Human Rights

Police Injure Hundreds at Dakota Access Pipeline Standoff

Sophia Wilansky’s family said part of her arm was "blown away" by a police concussion grenade.

Medical teams report that Sunday night’s 10-hour police attack on water protectors at Standing Rock with rubber bullets, tear gas, concussion grenades and cold water in sub-freezing temperatures, left roughly 300 people injured, some seriously. One 21-year-old woman was reportedly struck with a concussion grenade that destroyed much of her left arm. She is now undergoing multiple emergency surgeries in an attempt to save the limb.

The Standing Rock Medic and Healer Council at the Standing Rock Dakota Access Pipeline Resistance Camps said in a press statement Monday that the wounded include “an elder who lost consciousness and was revived on scene,” a “young man with a grand mal seizure” and “a young man with internal bleeding who was vomiting blood after a rubber bullet injury to his abdomen.” The council reports that “at least 26 seriously injured people had to be evacuated by ambulance to 3 area hospitals.”

Linda Black Elk, who was serving as a medic the night of the attack, told AlterNet, “From my perspective, we are once again a group of people who are doing nothing but trying to protect water, land, treaty rights and people. What I saw was peaceful water protectors attacked in sub-freezing temperatures by water cannons, getting shot in the head by rubber bullets, getting hit with what I think are concussion grenades from which we had some serious injuries. There were people constantly screaming, 'medic!'"

The family of Sophia Wilansky, who is from New York City, provided new details Tuesday about the serious injuries to her arm. “At around 4:30am after the police hit the bridge with water cannons and rubber bullets and pepper spray they lobbed a number of concussion grenades—which are not supposed to be thrown at people directly—at protesters or protectors as they want to be called,” Wayne Wilansky, Sophia's father, said in a press statement. “A grenade exploded right as it hit Sophia in the left forearm taking most of the undersurface of her left arm with it. Both her radial and ulnar artery were completely destroyed. Her radius was shattered and a large piece of it is missing. Her medial nerve is missing a large section as well. All of the muscle and soft tissue between her elbow and wrist were blown away.”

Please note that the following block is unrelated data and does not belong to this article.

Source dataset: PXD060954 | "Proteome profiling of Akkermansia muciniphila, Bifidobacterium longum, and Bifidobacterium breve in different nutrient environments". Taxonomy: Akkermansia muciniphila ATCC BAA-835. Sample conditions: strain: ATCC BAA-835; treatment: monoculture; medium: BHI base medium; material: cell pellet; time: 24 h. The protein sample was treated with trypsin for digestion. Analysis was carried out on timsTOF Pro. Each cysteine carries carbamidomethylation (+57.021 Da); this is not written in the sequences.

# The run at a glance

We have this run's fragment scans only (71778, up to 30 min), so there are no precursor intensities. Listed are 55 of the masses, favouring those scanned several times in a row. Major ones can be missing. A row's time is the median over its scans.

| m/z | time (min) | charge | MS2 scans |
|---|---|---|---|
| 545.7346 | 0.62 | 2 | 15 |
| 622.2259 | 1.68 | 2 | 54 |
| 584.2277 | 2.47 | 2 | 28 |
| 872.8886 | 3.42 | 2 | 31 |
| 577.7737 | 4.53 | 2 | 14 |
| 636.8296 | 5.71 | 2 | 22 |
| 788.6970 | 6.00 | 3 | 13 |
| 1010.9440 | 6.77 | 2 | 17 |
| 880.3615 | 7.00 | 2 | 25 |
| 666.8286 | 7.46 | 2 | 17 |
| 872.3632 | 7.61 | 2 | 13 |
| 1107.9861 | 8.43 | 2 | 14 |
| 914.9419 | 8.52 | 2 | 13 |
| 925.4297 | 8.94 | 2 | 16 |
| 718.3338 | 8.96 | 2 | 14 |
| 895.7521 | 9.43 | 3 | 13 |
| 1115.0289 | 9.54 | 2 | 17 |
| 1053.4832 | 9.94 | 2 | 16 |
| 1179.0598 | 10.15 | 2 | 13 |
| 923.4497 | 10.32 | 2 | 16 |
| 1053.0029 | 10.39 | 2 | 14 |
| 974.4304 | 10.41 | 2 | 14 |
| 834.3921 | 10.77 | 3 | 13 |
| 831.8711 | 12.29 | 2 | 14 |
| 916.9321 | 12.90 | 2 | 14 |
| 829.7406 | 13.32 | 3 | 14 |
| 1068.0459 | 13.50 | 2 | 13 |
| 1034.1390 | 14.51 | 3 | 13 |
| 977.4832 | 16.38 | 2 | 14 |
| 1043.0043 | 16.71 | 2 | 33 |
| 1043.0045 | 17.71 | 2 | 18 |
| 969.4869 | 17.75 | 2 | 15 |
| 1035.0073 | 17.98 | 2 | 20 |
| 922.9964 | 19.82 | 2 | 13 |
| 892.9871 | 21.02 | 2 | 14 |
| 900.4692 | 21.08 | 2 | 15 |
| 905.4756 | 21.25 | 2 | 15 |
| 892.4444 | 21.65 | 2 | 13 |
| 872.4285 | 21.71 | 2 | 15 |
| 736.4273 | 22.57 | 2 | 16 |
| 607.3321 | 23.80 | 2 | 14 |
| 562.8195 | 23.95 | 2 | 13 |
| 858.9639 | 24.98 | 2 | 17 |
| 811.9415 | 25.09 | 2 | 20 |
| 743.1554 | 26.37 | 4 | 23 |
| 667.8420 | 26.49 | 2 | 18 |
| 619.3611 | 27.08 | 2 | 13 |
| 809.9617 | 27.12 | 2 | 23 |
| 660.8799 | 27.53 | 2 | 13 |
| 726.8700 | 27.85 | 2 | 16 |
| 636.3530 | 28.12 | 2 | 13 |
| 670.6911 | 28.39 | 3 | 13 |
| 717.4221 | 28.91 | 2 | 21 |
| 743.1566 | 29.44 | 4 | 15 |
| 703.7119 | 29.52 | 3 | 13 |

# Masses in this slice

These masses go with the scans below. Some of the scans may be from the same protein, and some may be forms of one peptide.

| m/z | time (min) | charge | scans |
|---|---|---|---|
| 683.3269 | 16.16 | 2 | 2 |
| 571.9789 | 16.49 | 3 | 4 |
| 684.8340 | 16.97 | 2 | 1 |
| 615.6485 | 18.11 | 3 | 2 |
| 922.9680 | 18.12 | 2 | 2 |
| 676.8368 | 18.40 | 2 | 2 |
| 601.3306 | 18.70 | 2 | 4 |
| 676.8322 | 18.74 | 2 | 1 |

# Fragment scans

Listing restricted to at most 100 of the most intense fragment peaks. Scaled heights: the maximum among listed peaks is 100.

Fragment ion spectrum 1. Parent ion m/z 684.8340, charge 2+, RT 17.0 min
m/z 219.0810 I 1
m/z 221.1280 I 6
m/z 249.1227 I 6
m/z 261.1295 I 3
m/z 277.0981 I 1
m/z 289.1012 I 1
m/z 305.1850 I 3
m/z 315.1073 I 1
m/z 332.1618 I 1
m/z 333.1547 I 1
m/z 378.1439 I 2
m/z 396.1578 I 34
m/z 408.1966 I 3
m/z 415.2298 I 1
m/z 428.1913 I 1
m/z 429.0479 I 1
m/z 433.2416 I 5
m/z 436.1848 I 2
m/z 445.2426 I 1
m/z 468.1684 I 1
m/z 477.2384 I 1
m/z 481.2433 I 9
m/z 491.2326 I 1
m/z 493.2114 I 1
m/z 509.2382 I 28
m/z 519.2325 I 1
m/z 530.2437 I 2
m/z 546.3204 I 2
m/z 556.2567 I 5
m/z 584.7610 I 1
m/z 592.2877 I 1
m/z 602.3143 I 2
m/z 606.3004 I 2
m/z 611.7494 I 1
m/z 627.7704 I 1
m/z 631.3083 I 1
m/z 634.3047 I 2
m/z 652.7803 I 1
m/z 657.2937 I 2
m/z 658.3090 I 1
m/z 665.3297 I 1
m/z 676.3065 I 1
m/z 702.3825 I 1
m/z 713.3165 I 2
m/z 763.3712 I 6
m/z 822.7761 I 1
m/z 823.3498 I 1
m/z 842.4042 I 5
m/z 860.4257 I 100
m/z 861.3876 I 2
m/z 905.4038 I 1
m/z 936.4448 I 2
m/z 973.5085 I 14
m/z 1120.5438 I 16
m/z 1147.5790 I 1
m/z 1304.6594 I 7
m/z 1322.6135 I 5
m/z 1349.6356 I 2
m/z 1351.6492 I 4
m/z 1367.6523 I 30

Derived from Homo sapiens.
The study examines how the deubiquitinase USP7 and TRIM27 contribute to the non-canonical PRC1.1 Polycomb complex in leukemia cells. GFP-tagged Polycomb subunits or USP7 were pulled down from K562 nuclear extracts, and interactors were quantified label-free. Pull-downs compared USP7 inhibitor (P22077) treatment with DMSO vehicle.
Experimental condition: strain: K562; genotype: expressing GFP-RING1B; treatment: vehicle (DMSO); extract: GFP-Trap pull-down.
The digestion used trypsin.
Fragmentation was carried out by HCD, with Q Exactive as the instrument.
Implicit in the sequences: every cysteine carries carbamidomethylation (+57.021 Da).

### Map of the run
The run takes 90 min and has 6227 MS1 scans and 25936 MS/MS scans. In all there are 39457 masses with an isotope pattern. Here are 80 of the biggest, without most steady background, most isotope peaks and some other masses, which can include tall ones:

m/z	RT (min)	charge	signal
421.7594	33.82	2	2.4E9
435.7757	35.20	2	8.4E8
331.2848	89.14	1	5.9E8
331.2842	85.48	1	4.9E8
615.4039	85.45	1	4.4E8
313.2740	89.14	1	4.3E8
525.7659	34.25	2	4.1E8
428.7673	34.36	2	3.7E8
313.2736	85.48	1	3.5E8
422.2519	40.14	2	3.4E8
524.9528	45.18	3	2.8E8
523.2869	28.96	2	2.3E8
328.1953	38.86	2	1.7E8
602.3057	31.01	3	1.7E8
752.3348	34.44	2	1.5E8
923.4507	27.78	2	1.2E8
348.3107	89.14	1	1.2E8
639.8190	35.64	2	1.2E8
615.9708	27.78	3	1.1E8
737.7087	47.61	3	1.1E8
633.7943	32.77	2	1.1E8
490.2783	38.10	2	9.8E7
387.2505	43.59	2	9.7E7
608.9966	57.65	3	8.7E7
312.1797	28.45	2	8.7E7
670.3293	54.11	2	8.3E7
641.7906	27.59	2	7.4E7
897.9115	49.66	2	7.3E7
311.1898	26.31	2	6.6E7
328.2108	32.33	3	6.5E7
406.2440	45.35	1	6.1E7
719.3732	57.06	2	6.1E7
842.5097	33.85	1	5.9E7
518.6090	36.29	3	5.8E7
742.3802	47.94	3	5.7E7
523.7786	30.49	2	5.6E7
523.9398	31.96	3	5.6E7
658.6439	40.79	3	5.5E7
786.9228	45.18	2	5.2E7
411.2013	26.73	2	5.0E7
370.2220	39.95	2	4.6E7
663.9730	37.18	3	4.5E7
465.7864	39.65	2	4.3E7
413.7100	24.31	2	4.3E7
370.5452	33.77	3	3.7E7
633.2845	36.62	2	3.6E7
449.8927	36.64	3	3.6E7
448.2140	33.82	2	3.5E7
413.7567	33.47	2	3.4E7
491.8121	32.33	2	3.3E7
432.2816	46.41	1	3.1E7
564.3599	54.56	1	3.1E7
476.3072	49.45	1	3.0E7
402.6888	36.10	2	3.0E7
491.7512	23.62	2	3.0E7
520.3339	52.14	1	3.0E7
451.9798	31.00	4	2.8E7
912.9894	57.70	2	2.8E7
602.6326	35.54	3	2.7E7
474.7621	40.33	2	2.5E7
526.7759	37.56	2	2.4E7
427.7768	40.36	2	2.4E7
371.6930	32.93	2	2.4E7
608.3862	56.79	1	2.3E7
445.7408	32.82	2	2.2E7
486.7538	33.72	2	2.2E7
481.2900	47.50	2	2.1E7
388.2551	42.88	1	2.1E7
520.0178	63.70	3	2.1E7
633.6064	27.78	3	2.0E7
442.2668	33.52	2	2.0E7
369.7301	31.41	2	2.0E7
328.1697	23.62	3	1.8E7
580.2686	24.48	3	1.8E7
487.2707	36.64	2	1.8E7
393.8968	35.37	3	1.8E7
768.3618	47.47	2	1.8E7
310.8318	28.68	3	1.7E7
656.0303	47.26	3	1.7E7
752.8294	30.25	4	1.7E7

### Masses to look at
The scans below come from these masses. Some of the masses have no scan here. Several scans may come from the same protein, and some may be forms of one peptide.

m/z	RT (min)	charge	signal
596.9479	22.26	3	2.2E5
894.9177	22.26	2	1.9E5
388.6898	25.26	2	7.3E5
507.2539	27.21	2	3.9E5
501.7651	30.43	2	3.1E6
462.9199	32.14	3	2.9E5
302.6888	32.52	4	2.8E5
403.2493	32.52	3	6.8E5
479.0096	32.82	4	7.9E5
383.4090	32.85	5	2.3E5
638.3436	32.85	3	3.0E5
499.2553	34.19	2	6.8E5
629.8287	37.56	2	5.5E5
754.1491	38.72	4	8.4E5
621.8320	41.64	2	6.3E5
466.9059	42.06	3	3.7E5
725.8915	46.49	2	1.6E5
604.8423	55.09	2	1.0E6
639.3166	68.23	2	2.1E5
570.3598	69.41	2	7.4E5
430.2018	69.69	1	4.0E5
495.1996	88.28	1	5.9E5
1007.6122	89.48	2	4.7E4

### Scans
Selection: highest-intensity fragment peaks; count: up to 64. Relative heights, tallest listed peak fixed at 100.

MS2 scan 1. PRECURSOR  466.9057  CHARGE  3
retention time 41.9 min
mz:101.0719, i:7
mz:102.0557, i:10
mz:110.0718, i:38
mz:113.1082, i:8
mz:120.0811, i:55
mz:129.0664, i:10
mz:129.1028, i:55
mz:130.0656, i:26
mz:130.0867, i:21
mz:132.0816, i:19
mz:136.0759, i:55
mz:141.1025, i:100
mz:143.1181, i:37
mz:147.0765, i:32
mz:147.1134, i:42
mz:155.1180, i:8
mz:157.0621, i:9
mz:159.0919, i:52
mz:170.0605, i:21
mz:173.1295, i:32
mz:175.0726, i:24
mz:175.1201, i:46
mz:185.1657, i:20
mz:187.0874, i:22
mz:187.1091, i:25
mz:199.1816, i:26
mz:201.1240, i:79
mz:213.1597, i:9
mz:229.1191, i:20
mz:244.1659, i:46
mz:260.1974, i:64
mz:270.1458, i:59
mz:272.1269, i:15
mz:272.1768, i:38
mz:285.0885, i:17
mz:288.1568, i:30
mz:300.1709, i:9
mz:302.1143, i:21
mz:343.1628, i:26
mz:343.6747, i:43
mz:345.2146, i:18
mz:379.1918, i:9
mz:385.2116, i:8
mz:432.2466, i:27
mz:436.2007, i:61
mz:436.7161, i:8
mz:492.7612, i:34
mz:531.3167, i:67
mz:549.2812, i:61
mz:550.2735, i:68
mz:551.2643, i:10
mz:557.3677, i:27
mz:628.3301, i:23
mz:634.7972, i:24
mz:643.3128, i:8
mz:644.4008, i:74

"She will need multiple surgeries to try to gain some functional use of the arm and hand," Wilansky added. "She will be, every day for the foreseeable future, fearful of losing her arm and hand."

The Sunday night incident began on a bridge where vehicles formed a blockade to separate water protector encampments and construction areas guarded by police. According to Josué Rivas, an organizer with Indigenous Rising Media, “around 5:30pm a guy with a semi-truck tried to pull a car from the blockade.” At that point, Rivas told AlterNet, police deployed to the bridge, and hundreds of water protectors showed up to “hold space, link arms, pray and sing.” Rivas says the crowd was “being peaceful” when law enforcement attacked.

The Morton County Sheriff’s Department appeared unremorseful about the injuries its officers inflicted, including the severe wound Wilansky sustained. “It wasn’t from our law enforcement, because we didn’t deploy anything that should have caused that type of damage to her arm,” said sheriff’s spokeswoman Maxine Herr earlier this week in an interview with the Los Angeles Times. “We’re not sure how her injury was sustained.” Herr went on to state that water protectors were “rigging up their own explosives,” however, she provided no evidence to support this claim.

The Morton County Sheriff’s Department and Energy Transfer Partners, the parent company behind the Dakota Access Pipeline, did not immediately respond to requests for comment. 

According to the Standing Rock Medic and Healer Council, Herr’s statements “are refuted by Sophia’s testimony, by several eyewitnesses who watched police intentionally throw concussion grenades at unarmed people, by the lack of charring of flesh at the wound site and by the grenade pieces that have been removed from her arm in surgery and will be saved for legal proceedings.”

Wayne Wilansky said, “The police did not do this by accident. It was an intentional act of throwing it directly at her. Additionally, police were shooting people in face and groin intending to do the most possible damage.”